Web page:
Nelson reporter Samantha Gee's recent article highlighted the demand for more rehabilitators in Nelson. While two rehabilitators work tirelessly, their resources cannot extend to all the wildlife in need with little support or funding. This story reflects the reality of most regions throughout New Zealand.
Samantha contacted WReNNZ (The Wildlife Rehabilitators Network of New Zealand), and I was pleased to talk to her about the challenges faced by our network. One of the challenges of being a rehabilitator is that the more the rehabilitator becomes known, the more sick and injured birds get brought in by the public! This poses a personal health risk for our members, who end up being worked off their feet trying to respond to the increasing workload. Burnout and emotional fatigue is a real risk in this situation, even without the additional financial burden of funding the care of the wildlife.
Our members rely almost entirely on donations and their own funds, and most have built up strong relationships with their local vets who assist as much as they can, but there is a limit to how much pro-bono work a local vet can sustain.
Some members operate a closed relationship with DOC and their local vets to manage their workload better by being closed to the public.
Nelson is one of the areas where this is the case, and the rehab centres are not widely known by the public but are well known by vets and the local DOC teams.
WReNNZ is actively trying to support our members by working with DOC, Massey University, Zoos and the larger animal hospitals like New Zealand Bird Rescue, the South Island Wildlife Hospital and the Dunedin Wildlife Hospital, to develop a sustainable model for having more rehabbers across the country, supporting the main rehab centres of excellence. The idea is that if we can have more well-trained rehabbers doing a little, rather than a few doing a lot, this will lead to a more sustainable rehab network. The model will also allow rehabbers to specialise in specific species so that rehabilitating wildlife is easier and more focussed, rather than treating multiple species with the challenges of separate housing and food sources.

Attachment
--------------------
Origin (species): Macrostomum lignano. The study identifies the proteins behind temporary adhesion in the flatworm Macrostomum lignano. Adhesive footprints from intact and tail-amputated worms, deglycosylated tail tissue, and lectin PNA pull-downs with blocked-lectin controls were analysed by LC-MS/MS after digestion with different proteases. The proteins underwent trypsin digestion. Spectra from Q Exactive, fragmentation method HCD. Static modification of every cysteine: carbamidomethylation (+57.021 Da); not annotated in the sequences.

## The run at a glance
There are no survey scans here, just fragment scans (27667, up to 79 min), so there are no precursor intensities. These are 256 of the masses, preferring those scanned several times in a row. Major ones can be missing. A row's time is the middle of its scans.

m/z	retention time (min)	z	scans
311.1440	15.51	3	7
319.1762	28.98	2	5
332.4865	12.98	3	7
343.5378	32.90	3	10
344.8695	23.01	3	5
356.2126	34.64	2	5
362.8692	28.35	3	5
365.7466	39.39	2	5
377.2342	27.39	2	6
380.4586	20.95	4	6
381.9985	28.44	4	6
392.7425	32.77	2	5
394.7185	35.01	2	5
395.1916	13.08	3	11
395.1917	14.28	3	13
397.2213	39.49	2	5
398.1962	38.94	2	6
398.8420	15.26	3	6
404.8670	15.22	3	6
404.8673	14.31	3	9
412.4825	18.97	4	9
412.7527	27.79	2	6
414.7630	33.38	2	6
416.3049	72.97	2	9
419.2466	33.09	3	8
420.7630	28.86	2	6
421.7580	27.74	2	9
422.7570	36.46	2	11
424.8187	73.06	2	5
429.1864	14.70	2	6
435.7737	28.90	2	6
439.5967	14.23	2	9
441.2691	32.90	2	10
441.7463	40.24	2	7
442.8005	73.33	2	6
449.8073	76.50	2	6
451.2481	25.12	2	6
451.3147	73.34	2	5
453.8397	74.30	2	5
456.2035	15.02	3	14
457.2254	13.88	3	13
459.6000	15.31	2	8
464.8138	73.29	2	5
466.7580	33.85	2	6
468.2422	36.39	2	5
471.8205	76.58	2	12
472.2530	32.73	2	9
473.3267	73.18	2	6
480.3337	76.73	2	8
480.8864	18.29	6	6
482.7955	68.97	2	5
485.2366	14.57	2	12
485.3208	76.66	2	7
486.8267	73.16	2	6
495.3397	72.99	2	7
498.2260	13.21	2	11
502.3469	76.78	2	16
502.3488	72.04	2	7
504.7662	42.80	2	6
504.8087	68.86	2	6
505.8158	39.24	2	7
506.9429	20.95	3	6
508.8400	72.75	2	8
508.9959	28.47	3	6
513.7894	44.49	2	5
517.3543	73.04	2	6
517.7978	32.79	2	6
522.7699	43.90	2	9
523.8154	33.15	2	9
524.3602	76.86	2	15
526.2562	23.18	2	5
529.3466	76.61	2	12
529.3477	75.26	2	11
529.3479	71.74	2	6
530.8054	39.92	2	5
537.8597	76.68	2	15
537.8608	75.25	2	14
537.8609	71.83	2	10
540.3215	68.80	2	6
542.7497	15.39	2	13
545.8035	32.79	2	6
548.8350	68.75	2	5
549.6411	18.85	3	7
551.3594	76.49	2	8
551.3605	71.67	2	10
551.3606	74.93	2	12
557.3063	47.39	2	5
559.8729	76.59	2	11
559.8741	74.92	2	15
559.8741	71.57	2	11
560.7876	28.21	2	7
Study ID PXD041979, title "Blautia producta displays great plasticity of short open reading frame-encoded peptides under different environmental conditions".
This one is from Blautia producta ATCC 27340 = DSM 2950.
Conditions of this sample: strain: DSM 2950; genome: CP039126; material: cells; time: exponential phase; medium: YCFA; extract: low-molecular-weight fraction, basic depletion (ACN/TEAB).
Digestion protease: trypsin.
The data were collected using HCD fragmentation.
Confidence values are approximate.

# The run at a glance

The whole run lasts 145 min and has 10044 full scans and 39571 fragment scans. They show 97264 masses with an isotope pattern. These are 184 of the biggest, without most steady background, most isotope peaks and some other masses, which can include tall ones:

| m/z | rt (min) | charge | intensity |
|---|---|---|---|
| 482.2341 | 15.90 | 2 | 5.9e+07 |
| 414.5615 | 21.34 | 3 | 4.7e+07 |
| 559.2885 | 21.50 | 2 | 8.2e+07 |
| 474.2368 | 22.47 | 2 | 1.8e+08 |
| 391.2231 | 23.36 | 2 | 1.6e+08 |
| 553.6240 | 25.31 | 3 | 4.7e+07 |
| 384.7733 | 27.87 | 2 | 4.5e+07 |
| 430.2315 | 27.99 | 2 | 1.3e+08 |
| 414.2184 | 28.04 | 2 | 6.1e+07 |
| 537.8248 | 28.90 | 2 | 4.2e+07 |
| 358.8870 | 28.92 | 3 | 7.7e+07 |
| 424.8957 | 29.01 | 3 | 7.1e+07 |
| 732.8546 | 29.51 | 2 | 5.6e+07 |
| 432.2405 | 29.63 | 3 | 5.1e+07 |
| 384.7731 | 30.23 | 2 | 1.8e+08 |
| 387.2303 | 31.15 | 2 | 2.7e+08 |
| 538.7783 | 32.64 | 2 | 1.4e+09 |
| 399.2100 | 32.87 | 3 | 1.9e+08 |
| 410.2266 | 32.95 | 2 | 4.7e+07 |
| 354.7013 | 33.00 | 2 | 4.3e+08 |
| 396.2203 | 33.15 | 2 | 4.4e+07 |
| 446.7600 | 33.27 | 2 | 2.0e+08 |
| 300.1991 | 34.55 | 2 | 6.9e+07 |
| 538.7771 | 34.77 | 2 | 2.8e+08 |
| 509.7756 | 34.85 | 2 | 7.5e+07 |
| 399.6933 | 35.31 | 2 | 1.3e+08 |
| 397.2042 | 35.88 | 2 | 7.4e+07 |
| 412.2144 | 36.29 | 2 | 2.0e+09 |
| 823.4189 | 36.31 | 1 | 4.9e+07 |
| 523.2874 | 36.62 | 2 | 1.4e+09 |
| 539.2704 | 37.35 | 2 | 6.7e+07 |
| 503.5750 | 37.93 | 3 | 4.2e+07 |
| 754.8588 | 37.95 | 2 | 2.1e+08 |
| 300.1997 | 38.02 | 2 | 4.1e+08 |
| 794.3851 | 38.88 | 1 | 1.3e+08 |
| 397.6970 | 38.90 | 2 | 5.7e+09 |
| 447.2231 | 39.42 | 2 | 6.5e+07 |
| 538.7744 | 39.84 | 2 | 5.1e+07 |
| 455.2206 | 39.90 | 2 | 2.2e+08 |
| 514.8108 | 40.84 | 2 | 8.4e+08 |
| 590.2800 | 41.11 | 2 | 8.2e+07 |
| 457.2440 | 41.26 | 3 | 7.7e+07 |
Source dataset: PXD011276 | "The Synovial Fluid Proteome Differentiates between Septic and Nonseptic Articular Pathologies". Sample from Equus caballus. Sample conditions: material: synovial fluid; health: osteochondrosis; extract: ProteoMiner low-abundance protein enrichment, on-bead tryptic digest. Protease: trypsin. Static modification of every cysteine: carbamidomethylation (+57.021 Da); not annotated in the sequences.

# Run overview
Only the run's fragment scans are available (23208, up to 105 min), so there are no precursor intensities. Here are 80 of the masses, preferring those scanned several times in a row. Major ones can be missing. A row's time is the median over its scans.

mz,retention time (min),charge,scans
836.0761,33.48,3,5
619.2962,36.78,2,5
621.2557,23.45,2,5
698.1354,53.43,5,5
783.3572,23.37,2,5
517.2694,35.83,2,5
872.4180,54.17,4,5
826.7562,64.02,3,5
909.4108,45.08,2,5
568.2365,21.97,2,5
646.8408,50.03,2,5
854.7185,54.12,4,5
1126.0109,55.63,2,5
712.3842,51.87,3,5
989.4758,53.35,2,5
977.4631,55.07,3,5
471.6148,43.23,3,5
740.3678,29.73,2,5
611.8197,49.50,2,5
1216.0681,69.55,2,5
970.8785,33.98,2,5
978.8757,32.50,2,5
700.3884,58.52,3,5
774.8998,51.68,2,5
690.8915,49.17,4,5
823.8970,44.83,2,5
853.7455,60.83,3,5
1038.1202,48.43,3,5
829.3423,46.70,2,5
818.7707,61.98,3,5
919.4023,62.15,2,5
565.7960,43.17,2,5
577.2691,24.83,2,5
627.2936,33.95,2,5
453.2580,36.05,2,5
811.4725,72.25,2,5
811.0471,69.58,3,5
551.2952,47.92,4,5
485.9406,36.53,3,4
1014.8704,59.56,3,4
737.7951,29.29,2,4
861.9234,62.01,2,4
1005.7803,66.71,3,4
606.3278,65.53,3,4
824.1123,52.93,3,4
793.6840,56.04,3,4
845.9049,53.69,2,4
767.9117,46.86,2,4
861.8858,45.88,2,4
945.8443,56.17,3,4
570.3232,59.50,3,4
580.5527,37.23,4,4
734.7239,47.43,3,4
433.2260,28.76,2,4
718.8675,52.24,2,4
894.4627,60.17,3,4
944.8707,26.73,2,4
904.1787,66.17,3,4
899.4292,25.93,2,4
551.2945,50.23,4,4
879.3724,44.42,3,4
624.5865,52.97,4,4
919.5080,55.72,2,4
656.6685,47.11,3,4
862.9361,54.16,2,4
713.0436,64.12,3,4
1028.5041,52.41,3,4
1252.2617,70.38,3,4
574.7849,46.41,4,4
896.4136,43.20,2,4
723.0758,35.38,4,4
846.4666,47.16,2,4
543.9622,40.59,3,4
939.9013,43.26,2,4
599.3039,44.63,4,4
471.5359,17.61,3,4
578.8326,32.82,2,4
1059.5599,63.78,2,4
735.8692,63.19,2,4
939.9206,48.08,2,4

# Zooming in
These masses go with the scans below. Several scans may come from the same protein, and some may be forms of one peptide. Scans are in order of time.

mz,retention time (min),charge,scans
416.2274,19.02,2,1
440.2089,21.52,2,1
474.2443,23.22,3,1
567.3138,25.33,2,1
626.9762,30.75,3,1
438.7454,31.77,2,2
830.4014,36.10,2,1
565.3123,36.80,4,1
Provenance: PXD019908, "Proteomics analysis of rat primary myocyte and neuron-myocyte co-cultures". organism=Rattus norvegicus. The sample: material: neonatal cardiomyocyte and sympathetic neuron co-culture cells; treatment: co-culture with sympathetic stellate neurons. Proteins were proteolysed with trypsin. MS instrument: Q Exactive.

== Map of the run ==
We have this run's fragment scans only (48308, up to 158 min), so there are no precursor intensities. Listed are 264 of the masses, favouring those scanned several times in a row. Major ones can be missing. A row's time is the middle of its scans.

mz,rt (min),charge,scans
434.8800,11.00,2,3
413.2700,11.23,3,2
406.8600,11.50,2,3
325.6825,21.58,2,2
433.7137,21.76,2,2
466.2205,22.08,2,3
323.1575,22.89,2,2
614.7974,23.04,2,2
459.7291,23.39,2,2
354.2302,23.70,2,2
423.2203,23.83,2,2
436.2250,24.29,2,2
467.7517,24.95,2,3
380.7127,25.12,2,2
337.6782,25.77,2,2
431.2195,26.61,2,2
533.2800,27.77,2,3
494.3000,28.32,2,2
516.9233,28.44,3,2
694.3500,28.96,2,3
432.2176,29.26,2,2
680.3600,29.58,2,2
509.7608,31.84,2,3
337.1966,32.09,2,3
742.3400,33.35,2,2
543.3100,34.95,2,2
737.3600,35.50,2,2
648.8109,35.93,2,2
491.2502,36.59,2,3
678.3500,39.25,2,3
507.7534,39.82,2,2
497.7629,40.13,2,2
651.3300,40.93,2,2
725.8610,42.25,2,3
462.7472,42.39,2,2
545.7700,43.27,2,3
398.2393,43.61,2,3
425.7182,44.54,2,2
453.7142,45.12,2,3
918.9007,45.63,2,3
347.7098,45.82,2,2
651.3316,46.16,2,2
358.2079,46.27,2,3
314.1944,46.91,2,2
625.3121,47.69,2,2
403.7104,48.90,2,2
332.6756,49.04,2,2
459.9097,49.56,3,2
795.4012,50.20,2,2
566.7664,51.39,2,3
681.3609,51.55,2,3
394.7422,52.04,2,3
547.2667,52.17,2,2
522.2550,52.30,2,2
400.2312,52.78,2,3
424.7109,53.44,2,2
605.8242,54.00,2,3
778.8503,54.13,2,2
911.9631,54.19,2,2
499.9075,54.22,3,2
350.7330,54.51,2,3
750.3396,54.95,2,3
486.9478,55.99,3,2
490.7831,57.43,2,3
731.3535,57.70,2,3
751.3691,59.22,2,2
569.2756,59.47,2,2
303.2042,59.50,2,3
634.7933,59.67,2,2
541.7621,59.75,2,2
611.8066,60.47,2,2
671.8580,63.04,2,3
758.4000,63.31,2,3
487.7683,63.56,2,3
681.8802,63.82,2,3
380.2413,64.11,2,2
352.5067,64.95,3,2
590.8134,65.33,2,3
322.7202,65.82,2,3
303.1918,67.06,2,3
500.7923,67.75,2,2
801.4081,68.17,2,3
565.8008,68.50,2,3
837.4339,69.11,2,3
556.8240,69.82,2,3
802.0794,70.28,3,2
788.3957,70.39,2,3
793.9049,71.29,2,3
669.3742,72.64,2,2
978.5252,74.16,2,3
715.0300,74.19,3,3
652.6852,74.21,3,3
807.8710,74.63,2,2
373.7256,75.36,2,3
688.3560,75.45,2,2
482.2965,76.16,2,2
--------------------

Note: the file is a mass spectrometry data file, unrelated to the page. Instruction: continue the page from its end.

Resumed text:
Establishing a more expansive network is no easy feat. WReNNZ has engaged with WIRES (the New South Wales Wildlife Information, Rescue and Education Service Inc.), Australia's largest wildlife rescue organisation, to see how that organisation developed over 30 years. WIRES began in 1985 in response to a glaring need for a native wildlife rescue service. At the time, no organisation, government or conservation group could take specific responsibility for native animal rescue and care. WIRES quickly established a coordinated network of wildlife carers and rescuers and officially launched as an organisation in March 1986.
WIRES rescues and cares for wildlife under a license issued by NSW National Parks and Wildlife Service, and WIRES Rescue Office can be reached 365 days a year by calling 1300 094 737. WIRES receives minimal government funding through grants, and no funding is guaranteed, which is why it is reliant on the community's generosity for over 95% of its funding.
There are similar parallels between WReNNZ and the formation of WIRES. WReNNZ is committed to finding a better way for our members to help with wildlife rehabilitation sustainably. We believe that there needs to be much more publicity of the extraordinary work being done by rehabbers in supporting DOC in preserving our native wildlife, which in many cases is critically endangered.
Without the tireless efforts of many of our members, New Zealand's wildlife would be in a more precarious situation – for example, the Yellow-Eyed Penguins. So any story in the media that raises the profile of our members is to be welcomed! Our rehabbers need to be supported and recognised for the work they do.
We look forward to the day the Government provides funding to rehabilitators, recognising the vital role they play in the lives of our wildlife and communities.
It is humbling to work with our members across New Zealand and see their work rehabilitating our wildlife with limited resources and unlimited passion and tenacity to make a difference. It is time they were celebrated and recognised for the work they do!
Chair of WReNNZ
Initial article written by Samantha Gee - http://www.stuff.co.nz/environment/124328805/warmer-sea-temperatures-making-it-tough-for-juvenile-shags